3. 3. 02 / A VERY BRITISH BLACK FRIDAY The real winners and losers SECTION 1.0 Shopper Behaviour Here is the reality: the majority of shoppers in Britain embarking upon Black Friday will be in their dressing gown, holding a cup of tea. No queues, no hassle and no stress. The only discomfort they are likely to experience is forgetting their slippers as they settle down at their computer on a slightly chilly November morning. A Retail Week poll of shoppers who made a purchase on Black Friday 2014 revealed that 58% did so via a computer at home, while 29% used a mobile device and opted for home delivery. Scaremongering stories of shoppers wrestling in the aisles and police being called serve only to remind the great British shopper of what they should do their best to avoid. The truth is, Black Friday is a positive experience for shoppers. The same poll also showed that 96% of shoppers who bought on Black Friday were either very or quite satisfied. Not exactly shopping pandemonium2. While most Black Friday bargains are available online, there are plenty of in-store-only deals to be had. These loss leaders are used to drive awareness and traffic: 34%3 of Black Friday shoppers visited a physical store last year. So what is it that drives these individuals to take on the much-hyped Retail Armageddon? Björk makes an interesting case in her song Human Behaviour: If you ever get close to a human And human behaviour Be ready, be ready to get confused There’s definitely, definitely, definitely no logic To human behaviour But yet so, yet so irresistible And there’s no map And a compass Wouldn’t help at all The lyrics make a simple point: that we cannot rely on rational, logical ideas to anticipate human behaviour. To get under the skin of people and understand how and why people shop, we need to understand their shopping mindstates. We know that 75%4 of Black Friday shoppers start the day with a strategy. They have already been dreaming and exploring online (cf FITCH paper on The Joy of Shopping), they know what they want and they have located it. Now it is time to buy it. For the majority this is online but, as we know, one-third of shoppers still go to a store. The keenest queue up in the cold, waiting for the doors to open; for the rest it’s the battle to get there before stocks run dry. This behaviour is FOMO, the fear of missing out. This acronym was coined a couple of years ago to describe a psychological disorder caused by the onward march of technology, but its use is certainly appropriate for bargain shopping within a time-limit. Black Friday originates from the US and has evolved from bargain shopping to a major lifestyle event. Now that many retailers open up on Thanksgiving Day, the appeal of Black Friday as a day for deals appears to be waning. However, the appeal of spending the day with family and good friends is alive and well, from families in matching outfits to special breakfasts and sleepovers the night before. It is more about tradition than transactions over there. The introduction by Amazon of Prime Day5 in July this year indicates that the world’s biggest e-tailer is trying to stay one step ahead. Over in China, of course, there’s an example that dwarfs the lot. Homegrown online retailer Alibaba has been making billions since 2009 by turning an unofficial holiday called Singles’ Day into the biggest online shopping day of the year6. As Alibaba eyes international expansion7, we could see yet another discount day being added to our calendars. Amazon only introduced Black Friday to China in 2014, so it’s still too early to tell how this new ‘holiday’ will catch on. What is clear, though, is that there’s room for more retailers to get in on the action, since growth in retail sales for most Asian nations is projected to be higher than the global average8. So, Black Friday is a fabricated discount day in the UK and certainly no holiday unless the Queen decrees it. Clearly it is not for everyone. 1.1 STORM IN A TEA CUP 1.2 FOMO AFFECTS THE FEW 1.3 NOT FOR EVERYONE PURCHASE POINTS SHOPPER SATISFACTION Via computer at home Via mobile device Very or quite 58% 29% 96% SHOPPER MINDSTATES 34% of shoppers visited a physical store on Black Friday DREAMING EXPLORING LOCATING SHOPPING GUIDE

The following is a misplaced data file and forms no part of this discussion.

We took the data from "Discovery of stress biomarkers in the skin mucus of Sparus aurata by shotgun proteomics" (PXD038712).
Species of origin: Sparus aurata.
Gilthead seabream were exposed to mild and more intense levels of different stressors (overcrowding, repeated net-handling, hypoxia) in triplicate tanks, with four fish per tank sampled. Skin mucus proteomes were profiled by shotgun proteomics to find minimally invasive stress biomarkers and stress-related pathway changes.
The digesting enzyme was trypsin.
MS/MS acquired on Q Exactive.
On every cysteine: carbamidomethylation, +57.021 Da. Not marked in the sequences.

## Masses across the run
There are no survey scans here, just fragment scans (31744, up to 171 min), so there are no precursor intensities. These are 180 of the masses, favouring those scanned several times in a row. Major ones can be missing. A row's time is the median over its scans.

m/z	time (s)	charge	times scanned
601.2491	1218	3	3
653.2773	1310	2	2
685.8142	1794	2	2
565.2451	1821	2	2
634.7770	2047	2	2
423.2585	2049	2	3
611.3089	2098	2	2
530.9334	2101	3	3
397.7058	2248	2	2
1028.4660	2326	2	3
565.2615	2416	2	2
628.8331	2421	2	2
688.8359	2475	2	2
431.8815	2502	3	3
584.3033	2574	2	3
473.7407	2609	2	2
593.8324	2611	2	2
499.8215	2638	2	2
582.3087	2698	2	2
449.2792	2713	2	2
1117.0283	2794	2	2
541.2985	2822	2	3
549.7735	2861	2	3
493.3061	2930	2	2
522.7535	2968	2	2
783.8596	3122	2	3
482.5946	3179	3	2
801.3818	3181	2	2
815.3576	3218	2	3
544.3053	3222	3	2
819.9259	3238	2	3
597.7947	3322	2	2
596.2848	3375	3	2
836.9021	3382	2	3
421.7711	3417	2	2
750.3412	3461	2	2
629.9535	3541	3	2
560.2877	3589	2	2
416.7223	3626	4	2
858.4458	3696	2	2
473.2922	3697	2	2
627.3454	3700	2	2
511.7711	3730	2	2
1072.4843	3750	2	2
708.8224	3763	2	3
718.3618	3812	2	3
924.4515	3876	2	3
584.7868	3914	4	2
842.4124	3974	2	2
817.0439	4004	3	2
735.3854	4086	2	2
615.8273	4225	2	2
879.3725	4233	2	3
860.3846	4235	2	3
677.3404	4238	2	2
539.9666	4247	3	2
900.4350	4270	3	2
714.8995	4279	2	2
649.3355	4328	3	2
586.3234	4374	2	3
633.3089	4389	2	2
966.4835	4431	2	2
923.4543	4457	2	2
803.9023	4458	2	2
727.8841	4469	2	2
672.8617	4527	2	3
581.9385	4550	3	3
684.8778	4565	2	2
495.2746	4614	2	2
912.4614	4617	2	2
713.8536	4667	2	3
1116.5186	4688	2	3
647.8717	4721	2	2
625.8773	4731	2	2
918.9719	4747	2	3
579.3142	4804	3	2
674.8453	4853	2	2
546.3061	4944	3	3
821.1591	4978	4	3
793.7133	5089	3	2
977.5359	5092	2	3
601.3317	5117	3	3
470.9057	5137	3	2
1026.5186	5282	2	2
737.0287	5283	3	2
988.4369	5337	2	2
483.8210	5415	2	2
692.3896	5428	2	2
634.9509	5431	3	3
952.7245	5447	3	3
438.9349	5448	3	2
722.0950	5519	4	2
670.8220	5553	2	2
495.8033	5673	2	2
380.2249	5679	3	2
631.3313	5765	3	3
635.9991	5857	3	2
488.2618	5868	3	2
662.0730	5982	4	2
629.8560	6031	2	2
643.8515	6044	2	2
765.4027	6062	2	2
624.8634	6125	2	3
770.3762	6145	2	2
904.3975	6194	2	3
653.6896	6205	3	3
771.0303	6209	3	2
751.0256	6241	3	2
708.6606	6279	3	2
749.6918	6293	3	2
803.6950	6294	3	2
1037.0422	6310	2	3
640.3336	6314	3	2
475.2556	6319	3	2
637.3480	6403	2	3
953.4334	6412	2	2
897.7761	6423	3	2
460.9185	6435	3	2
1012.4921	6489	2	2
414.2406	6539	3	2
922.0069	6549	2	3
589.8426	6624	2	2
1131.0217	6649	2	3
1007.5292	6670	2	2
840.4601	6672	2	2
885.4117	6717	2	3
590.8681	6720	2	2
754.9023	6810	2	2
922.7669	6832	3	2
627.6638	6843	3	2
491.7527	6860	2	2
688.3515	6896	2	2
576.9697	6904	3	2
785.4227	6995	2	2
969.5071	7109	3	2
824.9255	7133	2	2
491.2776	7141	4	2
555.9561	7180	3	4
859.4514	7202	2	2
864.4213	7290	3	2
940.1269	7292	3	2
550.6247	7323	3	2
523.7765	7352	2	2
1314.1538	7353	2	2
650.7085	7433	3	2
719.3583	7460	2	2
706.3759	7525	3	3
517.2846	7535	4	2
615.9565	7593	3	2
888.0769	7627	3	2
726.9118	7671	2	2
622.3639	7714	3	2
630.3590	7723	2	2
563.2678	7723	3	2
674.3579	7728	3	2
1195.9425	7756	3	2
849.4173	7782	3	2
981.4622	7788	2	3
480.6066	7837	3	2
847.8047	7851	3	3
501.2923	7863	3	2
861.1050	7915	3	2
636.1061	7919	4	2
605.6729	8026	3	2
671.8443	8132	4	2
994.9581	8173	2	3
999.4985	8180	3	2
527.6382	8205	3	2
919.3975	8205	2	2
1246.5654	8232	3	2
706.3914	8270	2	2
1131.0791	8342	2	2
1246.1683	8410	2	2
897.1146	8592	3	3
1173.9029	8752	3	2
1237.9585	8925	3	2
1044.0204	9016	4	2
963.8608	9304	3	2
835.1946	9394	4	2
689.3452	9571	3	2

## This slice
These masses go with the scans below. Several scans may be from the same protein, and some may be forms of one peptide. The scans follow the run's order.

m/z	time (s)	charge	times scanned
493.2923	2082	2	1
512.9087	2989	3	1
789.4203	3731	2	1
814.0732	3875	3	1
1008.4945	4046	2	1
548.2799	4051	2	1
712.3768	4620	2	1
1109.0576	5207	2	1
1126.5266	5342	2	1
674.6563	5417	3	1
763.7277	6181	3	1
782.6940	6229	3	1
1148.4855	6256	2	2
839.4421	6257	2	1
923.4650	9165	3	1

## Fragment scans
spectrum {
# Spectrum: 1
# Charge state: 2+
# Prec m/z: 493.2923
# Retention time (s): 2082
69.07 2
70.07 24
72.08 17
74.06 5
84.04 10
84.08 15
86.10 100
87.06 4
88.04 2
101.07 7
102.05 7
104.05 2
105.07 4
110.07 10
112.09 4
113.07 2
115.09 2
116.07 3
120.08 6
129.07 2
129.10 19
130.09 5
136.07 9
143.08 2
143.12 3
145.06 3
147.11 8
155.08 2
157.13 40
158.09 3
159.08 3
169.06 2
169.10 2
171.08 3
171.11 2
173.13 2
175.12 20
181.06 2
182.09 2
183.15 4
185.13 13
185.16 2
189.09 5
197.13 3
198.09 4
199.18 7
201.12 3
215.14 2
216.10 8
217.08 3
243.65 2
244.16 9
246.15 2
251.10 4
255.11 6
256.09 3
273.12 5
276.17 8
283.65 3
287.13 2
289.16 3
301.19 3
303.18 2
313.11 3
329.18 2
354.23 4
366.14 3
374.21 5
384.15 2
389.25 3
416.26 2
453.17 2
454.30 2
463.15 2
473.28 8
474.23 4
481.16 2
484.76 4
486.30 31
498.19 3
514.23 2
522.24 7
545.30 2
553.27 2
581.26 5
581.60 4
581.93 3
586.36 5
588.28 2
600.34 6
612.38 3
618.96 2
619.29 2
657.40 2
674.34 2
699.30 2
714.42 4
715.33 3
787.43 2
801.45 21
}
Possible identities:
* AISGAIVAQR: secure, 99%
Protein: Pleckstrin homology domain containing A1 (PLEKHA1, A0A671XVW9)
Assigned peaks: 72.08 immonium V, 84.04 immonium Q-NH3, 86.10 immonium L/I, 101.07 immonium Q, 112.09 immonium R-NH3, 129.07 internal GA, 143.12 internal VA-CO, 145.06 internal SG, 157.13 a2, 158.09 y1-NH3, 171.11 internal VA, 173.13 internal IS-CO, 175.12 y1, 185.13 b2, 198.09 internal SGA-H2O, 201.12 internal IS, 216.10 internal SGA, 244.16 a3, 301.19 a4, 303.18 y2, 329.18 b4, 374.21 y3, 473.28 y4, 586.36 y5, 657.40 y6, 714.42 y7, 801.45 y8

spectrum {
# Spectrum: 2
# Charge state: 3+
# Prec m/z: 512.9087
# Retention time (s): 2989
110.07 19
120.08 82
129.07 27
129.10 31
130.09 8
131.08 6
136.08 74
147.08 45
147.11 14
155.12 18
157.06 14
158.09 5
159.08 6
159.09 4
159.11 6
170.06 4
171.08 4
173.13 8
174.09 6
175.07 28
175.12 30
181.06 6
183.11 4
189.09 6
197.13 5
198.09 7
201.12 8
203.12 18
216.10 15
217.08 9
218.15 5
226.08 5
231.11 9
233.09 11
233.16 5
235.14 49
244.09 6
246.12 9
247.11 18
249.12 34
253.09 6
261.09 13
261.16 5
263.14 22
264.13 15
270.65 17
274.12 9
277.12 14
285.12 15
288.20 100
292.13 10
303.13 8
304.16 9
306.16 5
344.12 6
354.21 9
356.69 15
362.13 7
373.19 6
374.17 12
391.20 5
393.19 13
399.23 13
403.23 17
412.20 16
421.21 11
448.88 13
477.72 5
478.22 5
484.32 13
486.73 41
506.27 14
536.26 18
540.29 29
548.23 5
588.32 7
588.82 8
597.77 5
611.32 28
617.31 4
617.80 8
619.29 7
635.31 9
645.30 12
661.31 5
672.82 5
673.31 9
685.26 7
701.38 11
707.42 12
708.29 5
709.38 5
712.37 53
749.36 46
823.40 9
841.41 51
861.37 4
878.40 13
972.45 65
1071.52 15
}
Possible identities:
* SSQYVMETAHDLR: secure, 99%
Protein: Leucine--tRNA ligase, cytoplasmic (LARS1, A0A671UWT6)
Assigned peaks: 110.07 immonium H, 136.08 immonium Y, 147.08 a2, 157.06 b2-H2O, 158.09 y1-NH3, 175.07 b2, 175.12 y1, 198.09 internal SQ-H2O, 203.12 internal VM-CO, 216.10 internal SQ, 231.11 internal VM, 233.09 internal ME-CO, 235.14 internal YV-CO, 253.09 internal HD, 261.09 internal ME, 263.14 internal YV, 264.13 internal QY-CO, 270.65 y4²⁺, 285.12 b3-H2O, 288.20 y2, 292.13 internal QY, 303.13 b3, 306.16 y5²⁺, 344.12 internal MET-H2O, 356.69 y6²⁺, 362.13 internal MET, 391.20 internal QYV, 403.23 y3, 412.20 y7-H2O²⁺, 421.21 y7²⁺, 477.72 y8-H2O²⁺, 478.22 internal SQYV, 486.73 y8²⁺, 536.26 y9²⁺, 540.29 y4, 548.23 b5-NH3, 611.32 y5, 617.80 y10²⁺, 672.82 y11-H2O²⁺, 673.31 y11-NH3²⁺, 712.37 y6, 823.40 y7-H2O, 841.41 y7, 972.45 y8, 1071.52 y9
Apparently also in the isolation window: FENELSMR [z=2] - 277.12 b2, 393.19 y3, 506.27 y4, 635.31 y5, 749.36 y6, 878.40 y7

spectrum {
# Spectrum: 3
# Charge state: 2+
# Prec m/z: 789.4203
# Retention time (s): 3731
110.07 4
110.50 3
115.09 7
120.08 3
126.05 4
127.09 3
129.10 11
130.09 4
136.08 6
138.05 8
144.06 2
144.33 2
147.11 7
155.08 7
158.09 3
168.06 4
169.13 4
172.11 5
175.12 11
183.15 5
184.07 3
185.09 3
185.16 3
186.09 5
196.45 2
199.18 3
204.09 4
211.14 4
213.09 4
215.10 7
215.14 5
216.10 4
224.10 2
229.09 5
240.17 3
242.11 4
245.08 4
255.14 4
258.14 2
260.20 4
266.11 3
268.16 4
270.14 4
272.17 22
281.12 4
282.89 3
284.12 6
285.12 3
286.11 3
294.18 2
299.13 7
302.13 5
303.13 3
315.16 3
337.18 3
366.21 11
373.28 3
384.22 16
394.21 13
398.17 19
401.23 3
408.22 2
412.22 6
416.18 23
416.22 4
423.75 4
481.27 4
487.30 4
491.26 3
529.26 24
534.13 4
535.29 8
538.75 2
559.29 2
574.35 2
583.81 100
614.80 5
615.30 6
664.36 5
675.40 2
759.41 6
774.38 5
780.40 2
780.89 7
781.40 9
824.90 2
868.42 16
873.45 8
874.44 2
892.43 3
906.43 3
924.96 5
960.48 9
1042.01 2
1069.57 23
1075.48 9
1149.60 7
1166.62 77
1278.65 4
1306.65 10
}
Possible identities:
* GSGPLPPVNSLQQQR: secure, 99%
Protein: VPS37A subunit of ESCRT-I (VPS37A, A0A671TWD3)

4. 4. 03 / A VERY BRITISH BLACK FRIDAY The real winners and losers SECTION 2.0 The Business Case 2.1 BLACK FRIDAY STEALS CHRISTMAS SALES 2.2 EROSION OF BRAND EQUITY 2.3 THE BACKLASH Yes, there are signs of a potential backlash. The most interesting example is from America, where REI outdoor stores are shutting their doors and giving staff the time off. They recognise the importance of keeping staff happy in creating long-term sustainable advantage. The Harvard Service-Profit Chain (Diagram 2) is based upon this premise. Their empirical evidence proves that happy employees bring happy customers who in turn bring more profit. REI embraces this with messages such as, “Get outside and enjoy the day.” Ocado chairman Lord Stuart Rose described Black Friday as an “extremely bad idea”. He said that a number of retailers have now decided that “their margins have not improved, they’ve been eroded. They’ve gotten themselves in a hole that they’ve got to get themselves out of this year”18. We believe the smarter, bolder brands will abstain. Black Friday sales are predicted to reach £1 billion in the UK this year, up from £810 million in 2014. So surely it must be good news for retailers? Actually no. Black Friday discounts drive shoppers to spend earlier rather than to spend more. In the UK, £1 in every £3 of transactions is conducted through Visa’s payment system. Their data from last year shows that while overall spending increased by 2.1%last November compared with the same month a year previously, in the December it rose by just 1%. And on a month-by- month measure, it gained by 1.7%in November but then fell by 2.8%9 in December. Black Friday is robbing Peter to pay Paul. John Lewis consumer electronics sales last Christmas (Diagram 1)10 illustrate the point. Black Friday activity increased sales at the expense of Christmas sales. Despite Argos’s Black Friday shopping frenzy in 2014, which led to a 45% surge in sales, there was a sharp drop-off in demand in the following weeks. Like-for-like sales grew just 0.1%, compared with the estimated 2%in the 18 weeks to 3 January. As a direct result of Black Friday discounting, Argos missed its sales forecasts and recorded reduced profits. Homebase sales for the 2014 Christmas period were up only 0.6%, despite heavy Black Friday promotion. Its shares fell 7% at this news11. Marks & Spencer clothing and homeware sales were down 5.8%12 in the Christmas period of 2014, and there were similar stories amongst the supermarkets: Sainsbury’s sales for this period were down 1.7%13, Tesco’s were down 0.3%14. Asda’s were down 2.6%15, so not a great surprise when the supermarket chain announced in mid-November that it would not participate16. Marks & Spencer CEO Marc Bolland blamed Black Friday discounting for much of the drop in sales. Mothercare, by contrast, held out against the Black Friday frenzy. JOHN LEWIS CEO ANDY STREET “It is not in the industry’s interest to continue to grow the pace of Black Friday at the expense of other weeks… You want more steady trade and obviously you want more of it at full price…” Average weekly sales for year 14.7% down in the last 2 weeks 6.8% rise on electrical 41% rise during Black Friday week WEEK 1 WEEK 2 WEEK 3 WEEK 4 WEEK 5 XMAS BLACK FRIDAY STEALS CHRISTMAS SALES PRIMARK CEO GEORGE WESTON “Black Friday in the UK is pointless… It seems to have arrived online and although we did not run promotions last year, we saw a lot of people on high streets... But all it seemed to do was bring forward sales, so the week of Black Friday was good and the following week was bad and if you average them together sales were fine…” MOTHERCARE CEO MARK NEWTON-JONES “If you discount, you are doing that for people who are going to shop anyway. Black Friday was really hyped up this year but I think it is going to be muted next year. People will look at their figures and see they sold product at a discount that they could have sold at full price. We got the footfall and we didn’t discount: we grew sales and margin.” Heavy discounting, unpleasant retail experiences, disappointment, late fulfilment and high returns are a perfect storm for erosion of brand equity. Last year, on Black Friday, Curry’s PC World experienced web traffic that increased fivefold from 2013. At midday, customers queued for up to an hour, listening to the message, “We’re really sorry that the huge demand for our deals means you’re having to wait.” At Tesco, deals went live at midnight but the website was down for several hours. For M&S, delivery times had to double. Oasis’s Black Friday 2014 resulted in a 50%17 return rate from all orders. So the commercial case is weak for retailers, the experience can be poor for shoppers and brand equity is likely to be eroded. Surely there must be a backlash? SERVICE ADDED VALUE PROFIT AND GROWTH EMPLOYEE SATISFACTION CUSTOMER SATISFACTION DIAGRAM 1 THE HARVARD SERVICE-PROFIT CHAIN DIAGRAM 2